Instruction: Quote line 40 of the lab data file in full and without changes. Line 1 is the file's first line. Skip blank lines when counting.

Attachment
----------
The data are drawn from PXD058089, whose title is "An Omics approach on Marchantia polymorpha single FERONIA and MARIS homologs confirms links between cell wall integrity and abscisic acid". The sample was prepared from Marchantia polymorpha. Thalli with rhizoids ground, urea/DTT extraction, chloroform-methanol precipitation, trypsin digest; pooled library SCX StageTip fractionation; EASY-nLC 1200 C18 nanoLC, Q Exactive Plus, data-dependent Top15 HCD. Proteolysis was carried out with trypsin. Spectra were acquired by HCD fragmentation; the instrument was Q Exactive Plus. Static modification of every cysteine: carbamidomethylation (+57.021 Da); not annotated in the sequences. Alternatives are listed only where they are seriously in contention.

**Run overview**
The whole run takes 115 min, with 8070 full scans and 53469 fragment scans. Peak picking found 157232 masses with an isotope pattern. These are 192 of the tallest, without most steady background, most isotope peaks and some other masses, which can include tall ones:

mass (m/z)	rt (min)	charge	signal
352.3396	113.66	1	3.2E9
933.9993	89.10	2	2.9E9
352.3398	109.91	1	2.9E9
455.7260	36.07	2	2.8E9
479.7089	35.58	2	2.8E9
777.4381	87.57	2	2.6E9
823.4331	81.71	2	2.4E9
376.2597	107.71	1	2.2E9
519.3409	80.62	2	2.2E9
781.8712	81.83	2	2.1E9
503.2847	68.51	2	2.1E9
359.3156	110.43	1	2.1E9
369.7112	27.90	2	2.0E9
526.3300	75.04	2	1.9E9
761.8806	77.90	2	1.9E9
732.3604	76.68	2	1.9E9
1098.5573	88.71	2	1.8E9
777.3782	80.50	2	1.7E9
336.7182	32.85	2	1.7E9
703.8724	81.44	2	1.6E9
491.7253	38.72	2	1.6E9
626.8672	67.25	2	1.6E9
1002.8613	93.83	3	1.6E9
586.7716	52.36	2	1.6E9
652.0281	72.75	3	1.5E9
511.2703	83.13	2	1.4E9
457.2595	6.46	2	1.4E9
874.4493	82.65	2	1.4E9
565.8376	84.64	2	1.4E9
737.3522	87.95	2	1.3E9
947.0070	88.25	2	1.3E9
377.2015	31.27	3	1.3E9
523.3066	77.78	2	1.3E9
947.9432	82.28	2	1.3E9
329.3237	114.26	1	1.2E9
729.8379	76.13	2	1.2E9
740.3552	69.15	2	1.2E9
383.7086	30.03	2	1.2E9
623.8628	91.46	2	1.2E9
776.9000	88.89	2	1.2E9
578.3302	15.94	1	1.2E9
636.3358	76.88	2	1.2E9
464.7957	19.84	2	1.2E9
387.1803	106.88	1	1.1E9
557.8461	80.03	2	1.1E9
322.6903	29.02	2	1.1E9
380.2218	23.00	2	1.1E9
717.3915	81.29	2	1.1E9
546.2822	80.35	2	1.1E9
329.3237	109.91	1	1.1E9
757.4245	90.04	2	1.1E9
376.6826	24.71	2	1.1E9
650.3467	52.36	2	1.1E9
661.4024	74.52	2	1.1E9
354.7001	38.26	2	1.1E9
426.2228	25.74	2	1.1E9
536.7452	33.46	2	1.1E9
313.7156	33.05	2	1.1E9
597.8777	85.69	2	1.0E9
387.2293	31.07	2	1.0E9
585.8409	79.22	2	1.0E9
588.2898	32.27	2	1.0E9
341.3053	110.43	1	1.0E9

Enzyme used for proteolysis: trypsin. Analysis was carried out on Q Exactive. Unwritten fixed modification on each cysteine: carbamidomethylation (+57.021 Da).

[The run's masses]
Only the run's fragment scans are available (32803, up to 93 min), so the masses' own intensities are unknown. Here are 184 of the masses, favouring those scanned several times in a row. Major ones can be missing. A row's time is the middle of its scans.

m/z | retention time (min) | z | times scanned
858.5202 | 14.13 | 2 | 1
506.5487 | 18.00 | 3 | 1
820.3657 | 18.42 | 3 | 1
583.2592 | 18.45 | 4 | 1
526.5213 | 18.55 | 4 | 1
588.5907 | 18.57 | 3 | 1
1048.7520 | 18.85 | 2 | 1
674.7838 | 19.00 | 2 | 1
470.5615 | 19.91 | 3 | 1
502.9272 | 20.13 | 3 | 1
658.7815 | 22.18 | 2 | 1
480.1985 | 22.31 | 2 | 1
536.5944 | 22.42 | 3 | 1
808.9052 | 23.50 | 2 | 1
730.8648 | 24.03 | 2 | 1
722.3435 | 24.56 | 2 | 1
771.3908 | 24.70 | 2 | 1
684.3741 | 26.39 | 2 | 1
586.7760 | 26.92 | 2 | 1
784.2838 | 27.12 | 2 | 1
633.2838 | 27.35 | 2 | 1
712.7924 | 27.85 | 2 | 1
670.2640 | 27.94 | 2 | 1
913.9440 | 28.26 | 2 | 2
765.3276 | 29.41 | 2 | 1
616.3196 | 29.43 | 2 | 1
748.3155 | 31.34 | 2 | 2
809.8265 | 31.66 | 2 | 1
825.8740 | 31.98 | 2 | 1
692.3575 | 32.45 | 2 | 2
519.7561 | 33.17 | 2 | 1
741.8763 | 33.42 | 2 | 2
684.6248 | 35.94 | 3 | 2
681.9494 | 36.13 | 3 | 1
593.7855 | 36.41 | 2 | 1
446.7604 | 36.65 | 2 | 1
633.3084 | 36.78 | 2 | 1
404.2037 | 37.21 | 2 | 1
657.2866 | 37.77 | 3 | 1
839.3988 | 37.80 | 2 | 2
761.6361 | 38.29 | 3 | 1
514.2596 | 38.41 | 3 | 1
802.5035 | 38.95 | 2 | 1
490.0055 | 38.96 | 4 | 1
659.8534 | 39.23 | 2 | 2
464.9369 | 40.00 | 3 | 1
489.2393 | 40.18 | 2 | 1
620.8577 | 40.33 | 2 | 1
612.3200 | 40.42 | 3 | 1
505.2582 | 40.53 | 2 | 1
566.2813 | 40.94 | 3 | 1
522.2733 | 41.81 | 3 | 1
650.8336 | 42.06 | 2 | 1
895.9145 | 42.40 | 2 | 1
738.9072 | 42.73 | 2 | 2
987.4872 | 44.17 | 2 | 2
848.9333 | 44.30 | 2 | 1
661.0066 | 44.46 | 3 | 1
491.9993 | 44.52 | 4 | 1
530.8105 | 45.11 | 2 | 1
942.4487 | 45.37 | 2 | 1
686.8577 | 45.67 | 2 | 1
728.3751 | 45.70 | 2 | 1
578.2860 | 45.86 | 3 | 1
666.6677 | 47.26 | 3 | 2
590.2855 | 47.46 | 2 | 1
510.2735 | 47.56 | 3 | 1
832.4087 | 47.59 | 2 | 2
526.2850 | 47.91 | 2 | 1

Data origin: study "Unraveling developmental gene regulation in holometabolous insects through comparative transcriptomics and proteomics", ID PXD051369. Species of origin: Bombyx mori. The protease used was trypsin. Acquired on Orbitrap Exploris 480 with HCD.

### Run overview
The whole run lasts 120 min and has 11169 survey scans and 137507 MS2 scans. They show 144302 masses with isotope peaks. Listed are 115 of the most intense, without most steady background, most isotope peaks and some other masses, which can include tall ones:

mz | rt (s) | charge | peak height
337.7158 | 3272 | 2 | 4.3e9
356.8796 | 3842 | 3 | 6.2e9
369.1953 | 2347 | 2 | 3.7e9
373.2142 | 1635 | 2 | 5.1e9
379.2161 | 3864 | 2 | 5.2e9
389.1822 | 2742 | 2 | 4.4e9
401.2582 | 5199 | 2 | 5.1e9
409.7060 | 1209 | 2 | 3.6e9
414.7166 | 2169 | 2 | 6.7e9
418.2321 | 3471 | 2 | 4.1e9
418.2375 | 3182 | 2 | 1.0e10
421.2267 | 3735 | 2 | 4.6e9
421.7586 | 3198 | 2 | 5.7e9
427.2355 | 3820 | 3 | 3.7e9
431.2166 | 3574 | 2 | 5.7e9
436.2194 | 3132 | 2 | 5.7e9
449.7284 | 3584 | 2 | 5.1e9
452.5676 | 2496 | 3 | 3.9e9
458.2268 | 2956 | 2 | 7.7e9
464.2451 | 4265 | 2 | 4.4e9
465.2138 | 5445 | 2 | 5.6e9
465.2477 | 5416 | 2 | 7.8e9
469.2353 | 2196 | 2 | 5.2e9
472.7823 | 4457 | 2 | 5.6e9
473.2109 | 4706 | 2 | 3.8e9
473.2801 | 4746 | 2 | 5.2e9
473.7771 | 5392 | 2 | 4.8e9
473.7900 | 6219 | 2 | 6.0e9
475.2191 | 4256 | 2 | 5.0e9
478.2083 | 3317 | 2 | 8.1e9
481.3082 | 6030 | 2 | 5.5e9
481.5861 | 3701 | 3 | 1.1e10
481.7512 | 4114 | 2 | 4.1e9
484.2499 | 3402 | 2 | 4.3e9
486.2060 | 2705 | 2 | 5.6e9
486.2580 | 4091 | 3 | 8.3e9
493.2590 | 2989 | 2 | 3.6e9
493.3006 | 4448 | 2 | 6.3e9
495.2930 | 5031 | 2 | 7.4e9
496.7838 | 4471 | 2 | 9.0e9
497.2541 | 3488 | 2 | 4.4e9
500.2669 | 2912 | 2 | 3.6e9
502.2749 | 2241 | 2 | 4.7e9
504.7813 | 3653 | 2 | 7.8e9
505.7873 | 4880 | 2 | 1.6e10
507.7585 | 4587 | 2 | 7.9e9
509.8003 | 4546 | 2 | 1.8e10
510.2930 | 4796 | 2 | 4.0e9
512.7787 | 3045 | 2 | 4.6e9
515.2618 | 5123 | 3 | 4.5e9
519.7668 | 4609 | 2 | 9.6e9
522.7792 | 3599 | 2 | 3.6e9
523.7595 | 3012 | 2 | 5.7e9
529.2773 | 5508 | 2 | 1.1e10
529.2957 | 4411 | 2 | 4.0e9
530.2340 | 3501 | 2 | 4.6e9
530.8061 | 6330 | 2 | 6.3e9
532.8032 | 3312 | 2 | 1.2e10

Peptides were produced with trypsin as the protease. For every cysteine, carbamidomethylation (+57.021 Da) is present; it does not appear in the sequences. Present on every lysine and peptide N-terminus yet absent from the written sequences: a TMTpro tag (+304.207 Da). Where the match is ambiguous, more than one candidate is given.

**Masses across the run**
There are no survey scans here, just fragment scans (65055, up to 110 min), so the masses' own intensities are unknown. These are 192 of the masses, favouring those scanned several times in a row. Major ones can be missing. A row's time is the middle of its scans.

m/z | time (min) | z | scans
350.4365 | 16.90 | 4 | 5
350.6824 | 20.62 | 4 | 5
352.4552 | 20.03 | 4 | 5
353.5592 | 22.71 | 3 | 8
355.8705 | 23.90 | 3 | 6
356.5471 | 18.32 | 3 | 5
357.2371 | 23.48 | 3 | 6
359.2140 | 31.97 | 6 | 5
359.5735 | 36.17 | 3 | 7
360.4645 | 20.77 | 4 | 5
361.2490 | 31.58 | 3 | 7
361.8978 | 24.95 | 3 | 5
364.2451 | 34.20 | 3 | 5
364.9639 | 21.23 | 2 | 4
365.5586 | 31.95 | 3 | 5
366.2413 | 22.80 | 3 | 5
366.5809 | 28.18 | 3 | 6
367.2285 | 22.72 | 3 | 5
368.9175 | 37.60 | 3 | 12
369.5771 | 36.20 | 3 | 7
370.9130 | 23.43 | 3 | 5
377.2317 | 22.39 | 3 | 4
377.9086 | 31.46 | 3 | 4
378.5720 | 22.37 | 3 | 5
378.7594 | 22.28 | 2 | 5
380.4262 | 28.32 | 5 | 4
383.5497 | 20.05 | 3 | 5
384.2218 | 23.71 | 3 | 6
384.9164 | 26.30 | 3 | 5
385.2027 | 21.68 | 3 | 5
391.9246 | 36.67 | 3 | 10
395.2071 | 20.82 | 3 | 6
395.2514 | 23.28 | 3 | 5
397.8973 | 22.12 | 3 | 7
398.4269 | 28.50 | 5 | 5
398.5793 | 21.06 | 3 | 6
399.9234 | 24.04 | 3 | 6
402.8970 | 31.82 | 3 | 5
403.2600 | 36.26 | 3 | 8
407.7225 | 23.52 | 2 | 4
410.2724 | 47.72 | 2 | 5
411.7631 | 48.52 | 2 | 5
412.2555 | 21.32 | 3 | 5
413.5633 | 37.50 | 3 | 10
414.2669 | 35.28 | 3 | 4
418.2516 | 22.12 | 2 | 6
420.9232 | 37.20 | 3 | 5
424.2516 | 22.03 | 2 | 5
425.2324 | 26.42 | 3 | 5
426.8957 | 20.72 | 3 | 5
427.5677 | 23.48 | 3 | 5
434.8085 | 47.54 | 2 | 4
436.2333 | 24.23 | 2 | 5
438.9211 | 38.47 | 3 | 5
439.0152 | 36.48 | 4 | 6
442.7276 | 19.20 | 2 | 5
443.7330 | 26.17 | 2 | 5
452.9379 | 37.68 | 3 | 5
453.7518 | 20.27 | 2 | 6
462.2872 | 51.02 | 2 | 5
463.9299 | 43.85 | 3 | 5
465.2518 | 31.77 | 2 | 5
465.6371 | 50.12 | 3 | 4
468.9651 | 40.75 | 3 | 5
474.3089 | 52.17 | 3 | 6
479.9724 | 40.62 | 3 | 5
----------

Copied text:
729.8379	76.13	2	1.2E9